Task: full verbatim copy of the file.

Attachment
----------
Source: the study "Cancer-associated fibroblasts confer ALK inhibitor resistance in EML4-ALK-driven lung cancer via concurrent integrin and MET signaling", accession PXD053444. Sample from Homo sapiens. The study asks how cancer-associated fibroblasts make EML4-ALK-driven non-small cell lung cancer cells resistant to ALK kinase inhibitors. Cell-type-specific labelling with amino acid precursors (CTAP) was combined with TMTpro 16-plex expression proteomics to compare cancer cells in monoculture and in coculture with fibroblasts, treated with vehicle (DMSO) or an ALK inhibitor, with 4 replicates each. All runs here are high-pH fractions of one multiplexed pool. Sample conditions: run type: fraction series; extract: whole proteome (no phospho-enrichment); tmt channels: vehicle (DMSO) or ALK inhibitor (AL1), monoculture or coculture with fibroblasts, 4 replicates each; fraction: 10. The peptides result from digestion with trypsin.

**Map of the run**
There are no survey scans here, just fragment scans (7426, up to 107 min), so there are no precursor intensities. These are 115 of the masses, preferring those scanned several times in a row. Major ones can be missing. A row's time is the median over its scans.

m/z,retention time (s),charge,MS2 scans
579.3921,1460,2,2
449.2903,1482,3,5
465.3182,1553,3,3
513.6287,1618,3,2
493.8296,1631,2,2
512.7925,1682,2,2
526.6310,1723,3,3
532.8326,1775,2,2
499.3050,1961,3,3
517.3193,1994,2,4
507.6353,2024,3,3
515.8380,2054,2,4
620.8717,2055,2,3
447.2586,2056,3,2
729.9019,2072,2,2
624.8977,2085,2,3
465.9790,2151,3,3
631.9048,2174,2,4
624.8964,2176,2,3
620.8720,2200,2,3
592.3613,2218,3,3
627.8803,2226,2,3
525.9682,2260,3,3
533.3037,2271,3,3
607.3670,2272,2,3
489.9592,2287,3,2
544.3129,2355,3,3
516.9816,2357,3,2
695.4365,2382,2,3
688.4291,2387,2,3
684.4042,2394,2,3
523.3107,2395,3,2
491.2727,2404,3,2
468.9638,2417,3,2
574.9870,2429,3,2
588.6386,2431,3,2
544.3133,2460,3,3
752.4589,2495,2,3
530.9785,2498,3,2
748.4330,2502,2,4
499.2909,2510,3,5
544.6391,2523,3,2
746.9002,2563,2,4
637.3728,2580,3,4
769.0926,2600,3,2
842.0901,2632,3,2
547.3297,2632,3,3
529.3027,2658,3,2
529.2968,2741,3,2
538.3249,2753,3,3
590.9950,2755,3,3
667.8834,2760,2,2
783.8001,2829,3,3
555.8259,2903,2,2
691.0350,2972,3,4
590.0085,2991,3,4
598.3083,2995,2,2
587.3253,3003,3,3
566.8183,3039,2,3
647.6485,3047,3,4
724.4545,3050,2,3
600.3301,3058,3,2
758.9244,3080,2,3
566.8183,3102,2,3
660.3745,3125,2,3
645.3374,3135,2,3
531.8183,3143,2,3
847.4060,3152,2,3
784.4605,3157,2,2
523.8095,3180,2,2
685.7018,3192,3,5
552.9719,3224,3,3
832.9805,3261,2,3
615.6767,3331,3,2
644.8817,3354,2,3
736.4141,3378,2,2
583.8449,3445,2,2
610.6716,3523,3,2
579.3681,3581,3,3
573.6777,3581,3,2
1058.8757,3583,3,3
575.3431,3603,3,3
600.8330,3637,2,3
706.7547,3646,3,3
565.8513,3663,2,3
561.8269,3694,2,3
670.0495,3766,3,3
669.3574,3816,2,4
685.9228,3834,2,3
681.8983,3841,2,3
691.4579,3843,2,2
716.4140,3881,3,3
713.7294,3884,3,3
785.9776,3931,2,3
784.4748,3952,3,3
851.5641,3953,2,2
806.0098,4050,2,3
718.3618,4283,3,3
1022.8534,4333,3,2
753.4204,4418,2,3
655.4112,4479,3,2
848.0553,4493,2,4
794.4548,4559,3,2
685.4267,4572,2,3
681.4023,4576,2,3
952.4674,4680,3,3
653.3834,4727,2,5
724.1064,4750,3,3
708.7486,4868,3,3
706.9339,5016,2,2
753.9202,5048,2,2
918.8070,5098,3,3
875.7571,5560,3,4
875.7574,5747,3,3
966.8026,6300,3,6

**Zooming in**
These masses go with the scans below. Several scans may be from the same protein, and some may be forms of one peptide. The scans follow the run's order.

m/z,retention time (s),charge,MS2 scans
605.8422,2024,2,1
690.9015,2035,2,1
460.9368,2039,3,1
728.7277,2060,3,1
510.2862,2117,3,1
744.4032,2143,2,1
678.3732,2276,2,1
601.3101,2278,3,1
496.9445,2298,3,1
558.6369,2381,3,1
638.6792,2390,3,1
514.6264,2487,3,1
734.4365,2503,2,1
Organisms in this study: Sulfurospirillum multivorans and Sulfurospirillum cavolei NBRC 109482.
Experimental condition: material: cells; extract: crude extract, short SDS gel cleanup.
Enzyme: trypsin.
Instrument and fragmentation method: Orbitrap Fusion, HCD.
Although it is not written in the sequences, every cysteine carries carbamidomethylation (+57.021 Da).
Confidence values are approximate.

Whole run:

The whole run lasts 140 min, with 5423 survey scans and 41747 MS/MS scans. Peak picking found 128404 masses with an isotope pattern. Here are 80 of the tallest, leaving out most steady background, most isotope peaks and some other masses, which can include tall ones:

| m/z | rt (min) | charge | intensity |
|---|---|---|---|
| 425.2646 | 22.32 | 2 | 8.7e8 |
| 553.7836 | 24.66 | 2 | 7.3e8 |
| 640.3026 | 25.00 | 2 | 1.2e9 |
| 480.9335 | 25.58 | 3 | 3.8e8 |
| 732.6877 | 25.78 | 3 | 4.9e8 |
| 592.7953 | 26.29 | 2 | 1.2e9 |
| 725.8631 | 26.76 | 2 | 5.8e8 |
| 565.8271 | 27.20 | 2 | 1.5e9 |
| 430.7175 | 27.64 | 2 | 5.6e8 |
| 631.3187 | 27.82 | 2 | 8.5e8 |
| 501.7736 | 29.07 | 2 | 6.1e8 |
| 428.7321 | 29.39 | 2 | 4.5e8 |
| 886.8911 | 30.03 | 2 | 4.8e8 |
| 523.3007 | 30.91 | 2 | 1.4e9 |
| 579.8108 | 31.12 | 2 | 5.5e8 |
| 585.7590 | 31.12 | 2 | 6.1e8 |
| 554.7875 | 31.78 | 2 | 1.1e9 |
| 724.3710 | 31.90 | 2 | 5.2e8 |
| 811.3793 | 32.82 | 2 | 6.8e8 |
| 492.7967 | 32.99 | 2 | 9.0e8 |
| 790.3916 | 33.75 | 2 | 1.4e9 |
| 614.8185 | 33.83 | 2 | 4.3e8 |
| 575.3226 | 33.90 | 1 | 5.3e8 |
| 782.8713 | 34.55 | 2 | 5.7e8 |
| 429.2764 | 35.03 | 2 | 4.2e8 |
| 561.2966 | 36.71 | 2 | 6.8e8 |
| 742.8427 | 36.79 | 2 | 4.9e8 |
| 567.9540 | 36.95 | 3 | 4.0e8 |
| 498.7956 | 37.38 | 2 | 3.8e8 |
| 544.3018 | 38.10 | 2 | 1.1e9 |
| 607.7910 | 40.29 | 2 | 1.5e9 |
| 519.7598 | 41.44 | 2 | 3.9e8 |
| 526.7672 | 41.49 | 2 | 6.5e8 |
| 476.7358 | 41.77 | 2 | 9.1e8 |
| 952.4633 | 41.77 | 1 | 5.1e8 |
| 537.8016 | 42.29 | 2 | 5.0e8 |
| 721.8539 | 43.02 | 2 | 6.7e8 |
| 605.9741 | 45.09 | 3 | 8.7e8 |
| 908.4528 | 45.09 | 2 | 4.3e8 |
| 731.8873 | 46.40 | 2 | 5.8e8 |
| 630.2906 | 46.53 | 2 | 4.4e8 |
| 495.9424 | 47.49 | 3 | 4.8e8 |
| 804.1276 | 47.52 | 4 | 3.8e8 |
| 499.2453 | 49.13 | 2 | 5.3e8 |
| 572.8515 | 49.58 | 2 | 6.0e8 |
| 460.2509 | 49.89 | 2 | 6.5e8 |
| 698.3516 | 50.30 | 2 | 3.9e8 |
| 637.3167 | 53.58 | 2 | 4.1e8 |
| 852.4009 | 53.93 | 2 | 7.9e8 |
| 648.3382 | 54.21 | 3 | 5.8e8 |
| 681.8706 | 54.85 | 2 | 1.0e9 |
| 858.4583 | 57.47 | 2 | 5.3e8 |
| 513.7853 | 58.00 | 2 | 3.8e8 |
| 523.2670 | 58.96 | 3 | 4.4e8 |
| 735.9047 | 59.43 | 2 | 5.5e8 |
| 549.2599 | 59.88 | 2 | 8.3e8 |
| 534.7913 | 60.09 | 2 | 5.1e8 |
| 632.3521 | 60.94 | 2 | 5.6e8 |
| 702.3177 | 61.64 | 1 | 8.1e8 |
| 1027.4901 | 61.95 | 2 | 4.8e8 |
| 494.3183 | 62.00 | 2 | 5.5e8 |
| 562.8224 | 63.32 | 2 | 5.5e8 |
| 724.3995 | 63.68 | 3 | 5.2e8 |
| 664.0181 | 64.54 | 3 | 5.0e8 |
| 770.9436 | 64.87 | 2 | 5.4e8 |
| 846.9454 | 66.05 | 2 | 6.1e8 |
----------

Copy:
Source: the study "Cancer-associated fibroblasts confer ALK inhibitor resistance in EML4-ALK-driven lung cancer via concurrent integrin and MET signaling", accession PXD053444. Sample from Homo sapiens. The study asks how cancer-associated fibroblasts make EML4-ALK-driven non-small cell lung cancer cells resistant to ALK kinase inhibitors. Cell-type-specific labelling with amino acid precursors (CTAP) was combined with TMTpro 16-plex expression proteomics to compare cancer cells in monoculture and in coculture with fibroblasts, treated with vehicle (DMSO) or an ALK inhibitor, with 4 replicates each. All runs here are high-pH fractions of one multiplexed pool. Sample conditions: run type: fraction series; extract: whole proteome (no phospho-enrichment); tmt channels: vehicle (DMSO) or ALK inhibitor (AL1), monoculture or coculture with fibroblasts, 4 replicates each; fraction: 10. The peptides result from digestion with trypsin.

**Map of the run**
There are no survey scans here, just fragment scans (7426, up to 107 min), so there are no precursor intensities. These are 115 of the masses, preferring those scanned several times in a row. Major ones can be missing. A row's time is the median over its scans.

m/z,retention time (s),charge,MS2 scans
579.3921,1460,2,2
449.2903,1482,3,5
465.3182,1553,3,3
513.6287,1618,3,2
493.8296,1631,2,2
512.7925,1682,2,2
526.6310,1723,3,3
532.8326,1775,2,2
499.3050,1961,3,3
517.3193,1994,2,4
507.6353,2024,3,3
515.8380,2054,2,4
620.8717,2055,2,3
447.2586,2056,3,2
729.9019,2072,2,2
624.8977,2085,2,3
465.9790,2151,3,3
631.9048,2174,2,4
624.8964,2176,2,3
620.8720,2200,2,3
592.3613,2218,3,3
627.8803,2226,2,3
525.9682,2260,3,3
533.3037,2271,3,3
607.3670,2272,2,3
489.9592,2287,3,2
544.3129,2355,3,3
516.9816,2357,3,2
695.4365,2382,2,3
688.4291,2387,2,3
684.4042,2394,2,3
523.3107,2395,3,2
491.2727,2404,3,2
468.9638,2417,3,2
574.9870,2429,3,2
588.6386,2431,3,2
544.3133,2460,3,3
752.4589,2495,2,3
530.9785,2498,3,2
748.4330,2502,2,4
499.2909,2510,3,5
544.6391,2523,3,2
746.9002,2563,2,4
637.3728,2580,3,4
769.0926,2600,3,2
842.0901,2632,3,2
547.3297,2632,3,3
529.3027,2658,3,2
529.2968,2741,3,2
538.3249,2753,3,3
590.9950,2755,3,3
667.8834,2760,2,2
783.8001,2829,3,3
555.8259,2903,2,2
691.0350,2972,3,4
590.0085,2991,3,4
598.3083,2995,2,2
587.3253,3003,3,3
566.8183,3039,2,3
647.6485,3047,3,4
724.4545,3050,2,3
600.3301,3058,3,2
758.9244,3080,2,3
566.8183,3102,2,3
660.3745,3125,2,3
645.3374,3135,2,3
531.8183,3143,2,3
847.4060,3152,2,3
784.4605,3157,2,2
523.8095,3180,2,2
685.7018,3192,3,5
552.9719,3224,3,3
832.9805,3261,2,3
615.6767,3331,3,2
644.8817,3354,2,3
736.4141,3378,2,2
583.8449,3445,2,2
610.6716,3523,3,2
579.3681,3581,3,3
573.6777,3581,3,2
1058.8757,3583,3,3
575.3431,3603,3,3
600.8330,3637,2,3
706.7547,3646,3,3
565.8513,3663,2,3
561.8269,3694,2,3
670.0495,3766,3,3
669.3574,3816,2,4
685.9228,3834,2,3
681.8983,3841,2,3
691.4579,3843,2,2
716.4140,3881,3,3
713.7294,3884,3,3
785.9776,3931,2,3
784.4748,3952,3,3
851.5641,3953,2,2
806.0098,4050,2,3
718.3618,4283,3,3
1022.8534,4333,3,2
753.4204,4418,2,3
655.4112,4479,3,2
848.0553,4493,2,4
794.4548,4559,3,2
685.4267,4572,2,3
681.4023,4576,2,3
952.4674,4680,3,3
653.3834,4727,2,5
724.1064,4750,3,3
708.7486,4868,3,3
706.9339,5016,2,2
753.9202,5048,2,2
918.8070,5098,3,3
875.7571,5560,3,4
875.7574,5747,3,3
966.8026,6300,3,6

**Zooming in**
These masses go with the scans below. Several scans may be from the same protein, and some may be forms of one peptide. The scans follow the run's order.

m/z,retention time (s),charge,MS2 scans
605.8422,2024,2,1
690.9015,2035,2,1
460.9368,2039,3,1
728.7277,2060,3,1
510.2862,2117,3,1
744.4032,2143,2,1
678.3732,2276,2,1
601.3101,2278,3,1
496.9445,2298,3,1
558.6369,2381,3,1
638.6792,2390,3,1
514.6264,2487,3,1
734.4365,2503,2,1
Organisms in this study: Sulfurospirillum multivorans and Sulfurospirillum cavolei NBRC 109482.
Experimental condition: material: cells; extract: crude extract, short SDS gel cleanup.
Enzyme: trypsin.
Instrument and fragmentation method: Orbitrap Fusion, HCD.
Although it is not written in the sequences, every cysteine carries carbamidomethylation (+57.021 Da).
Confidence values are approximate.

Whole run:

The whole run lasts 140 min, with 5423 survey scans and 41747 MS/MS scans. Peak picking found 128404 masses with an isotope pattern. Here are 80 of the tallest, leaving out most steady background, most isotope peaks and some other masses, which can include tall ones:

| m/z | rt (min) | charge | intensity |
|---|---|---|---|
| 425.2646 | 22.32 | 2 | 8.7e8 |
| 553.7836 | 24.66 | 2 | 7.3e8 |
| 640.3026 | 25.00 | 2 | 1.2e9 |
| 480.9335 | 25.58 | 3 | 3.8e8 |
| 732.6877 | 25.78 | 3 | 4.9e8 |
| 592.7953 | 26.29 | 2 | 1.2e9 |
| 725.8631 | 26.76 | 2 | 5.8e8 |
| 565.8271 | 27.20 | 2 | 1.5e9 |
| 430.7175 | 27.64 | 2 | 5.6e8 |
| 631.3187 | 27.82 | 2 | 8.5e8 |
| 501.7736 | 29.07 | 2 | 6.1e8 |
| 428.7321 | 29.39 | 2 | 4.5e8 |
| 886.8911 | 30.03 | 2 | 4.8e8 |
| 523.3007 | 30.91 | 2 | 1.4e9 |
| 579.8108 | 31.12 | 2 | 5.5e8 |
| 585.7590 | 31.12 | 2 | 6.1e8 |
| 554.7875 | 31.78 | 2 | 1.1e9 |
| 724.3710 | 31.90 | 2 | 5.2e8 |
| 811.3793 | 32.82 | 2 | 6.8e8 |
| 492.7967 | 32.99 | 2 | 9.0e8 |
| 790.3916 | 33.75 | 2 | 1.4e9 |
| 614.8185 | 33.83 | 2 | 4.3e8 |
| 575.3226 | 33.90 | 1 | 5.3e8 |
| 782.8713 | 34.55 | 2 | 5.7e8 |
| 429.2764 | 35.03 | 2 | 4.2e8 |
| 561.2966 | 36.71 | 2 | 6.8e8 |
| 742.8427 | 36.79 | 2 | 4.9e8 |
| 567.9540 | 36.95 | 3 | 4.0e8 |
| 498.7956 | 37.38 | 2 | 3.8e8 |
| 544.3018 | 38.10 | 2 | 1.1e9 |
| 607.7910 | 40.29 | 2 | 1.5e9 |
| 519.7598 | 41.44 | 2 | 3.9e8 |
| 526.7672 | 41.49 | 2 | 6.5e8 |
| 476.7358 | 41.77 | 2 | 9.1e8 |
| 952.4633 | 41.77 | 1 | 5.1e8 |
| 537.8016 | 42.29 | 2 | 5.0e8 |
| 721.8539 | 43.02 | 2 | 6.7e8 |
| 605.9741 | 45.09 | 3 | 8.7e8 |
| 908.4528 | 45.09 | 2 | 4.3e8 |
| 731.8873 | 46.40 | 2 | 5.8e8 |
| 630.2906 | 46.53 | 2 | 4.4e8 |
| 495.9424 | 47.49 | 3 | 4.8e8 |
| 804.1276 | 47.52 | 4 | 3.8e8 |
| 499.2453 | 49.13 | 2 | 5.3e8 |
| 572.8515 | 49.58 | 2 | 6.0e8 |
| 460.2509 | 49.89 | 2 | 6.5e8 |
| 698.3516 | 50.30 | 2 | 3.9e8 |
| 637.3167 | 53.58 | 2 | 4.1e8 |
| 852.4009 | 53.93 | 2 | 7.9e8 |
| 648.3382 | 54.21 | 3 | 5.8e8 |
| 681.8706 | 54.85 | 2 | 1.0e9 |
| 858.4583 | 57.47 | 2 | 5.3e8 |
| 513.7853 | 58.00 | 2 | 3.8e8 |
| 523.2670 | 58.96 | 3 | 4.4e8 |
| 735.9047 | 59.43 | 2 | 5.5e8 |
| 549.2599 | 59.88 | 2 | 8.3e8 |
| 534.7913 | 60.09 | 2 | 5.1e8 |
| 632.3521 | 60.94 | 2 | 5.6e8 |
| 702.3177 | 61.64 | 1 | 8.1e8 |
| 1027.4901 | 61.95 | 2 | 4.8e8 |
| 494.3183 | 62.00 | 2 | 5.5e8 |
| 562.8224 | 63.32 | 2 | 5.5e8 |
| 724.3995 | 63.68 | 3 | 5.2e8 |
| 664.0181 | 64.54 | 3 | 5.0e8 |
| 770.9436 | 64.87 | 2 | 5.4e8 |
| 846.9454 | 66.05 | 2 | 6.1e8 |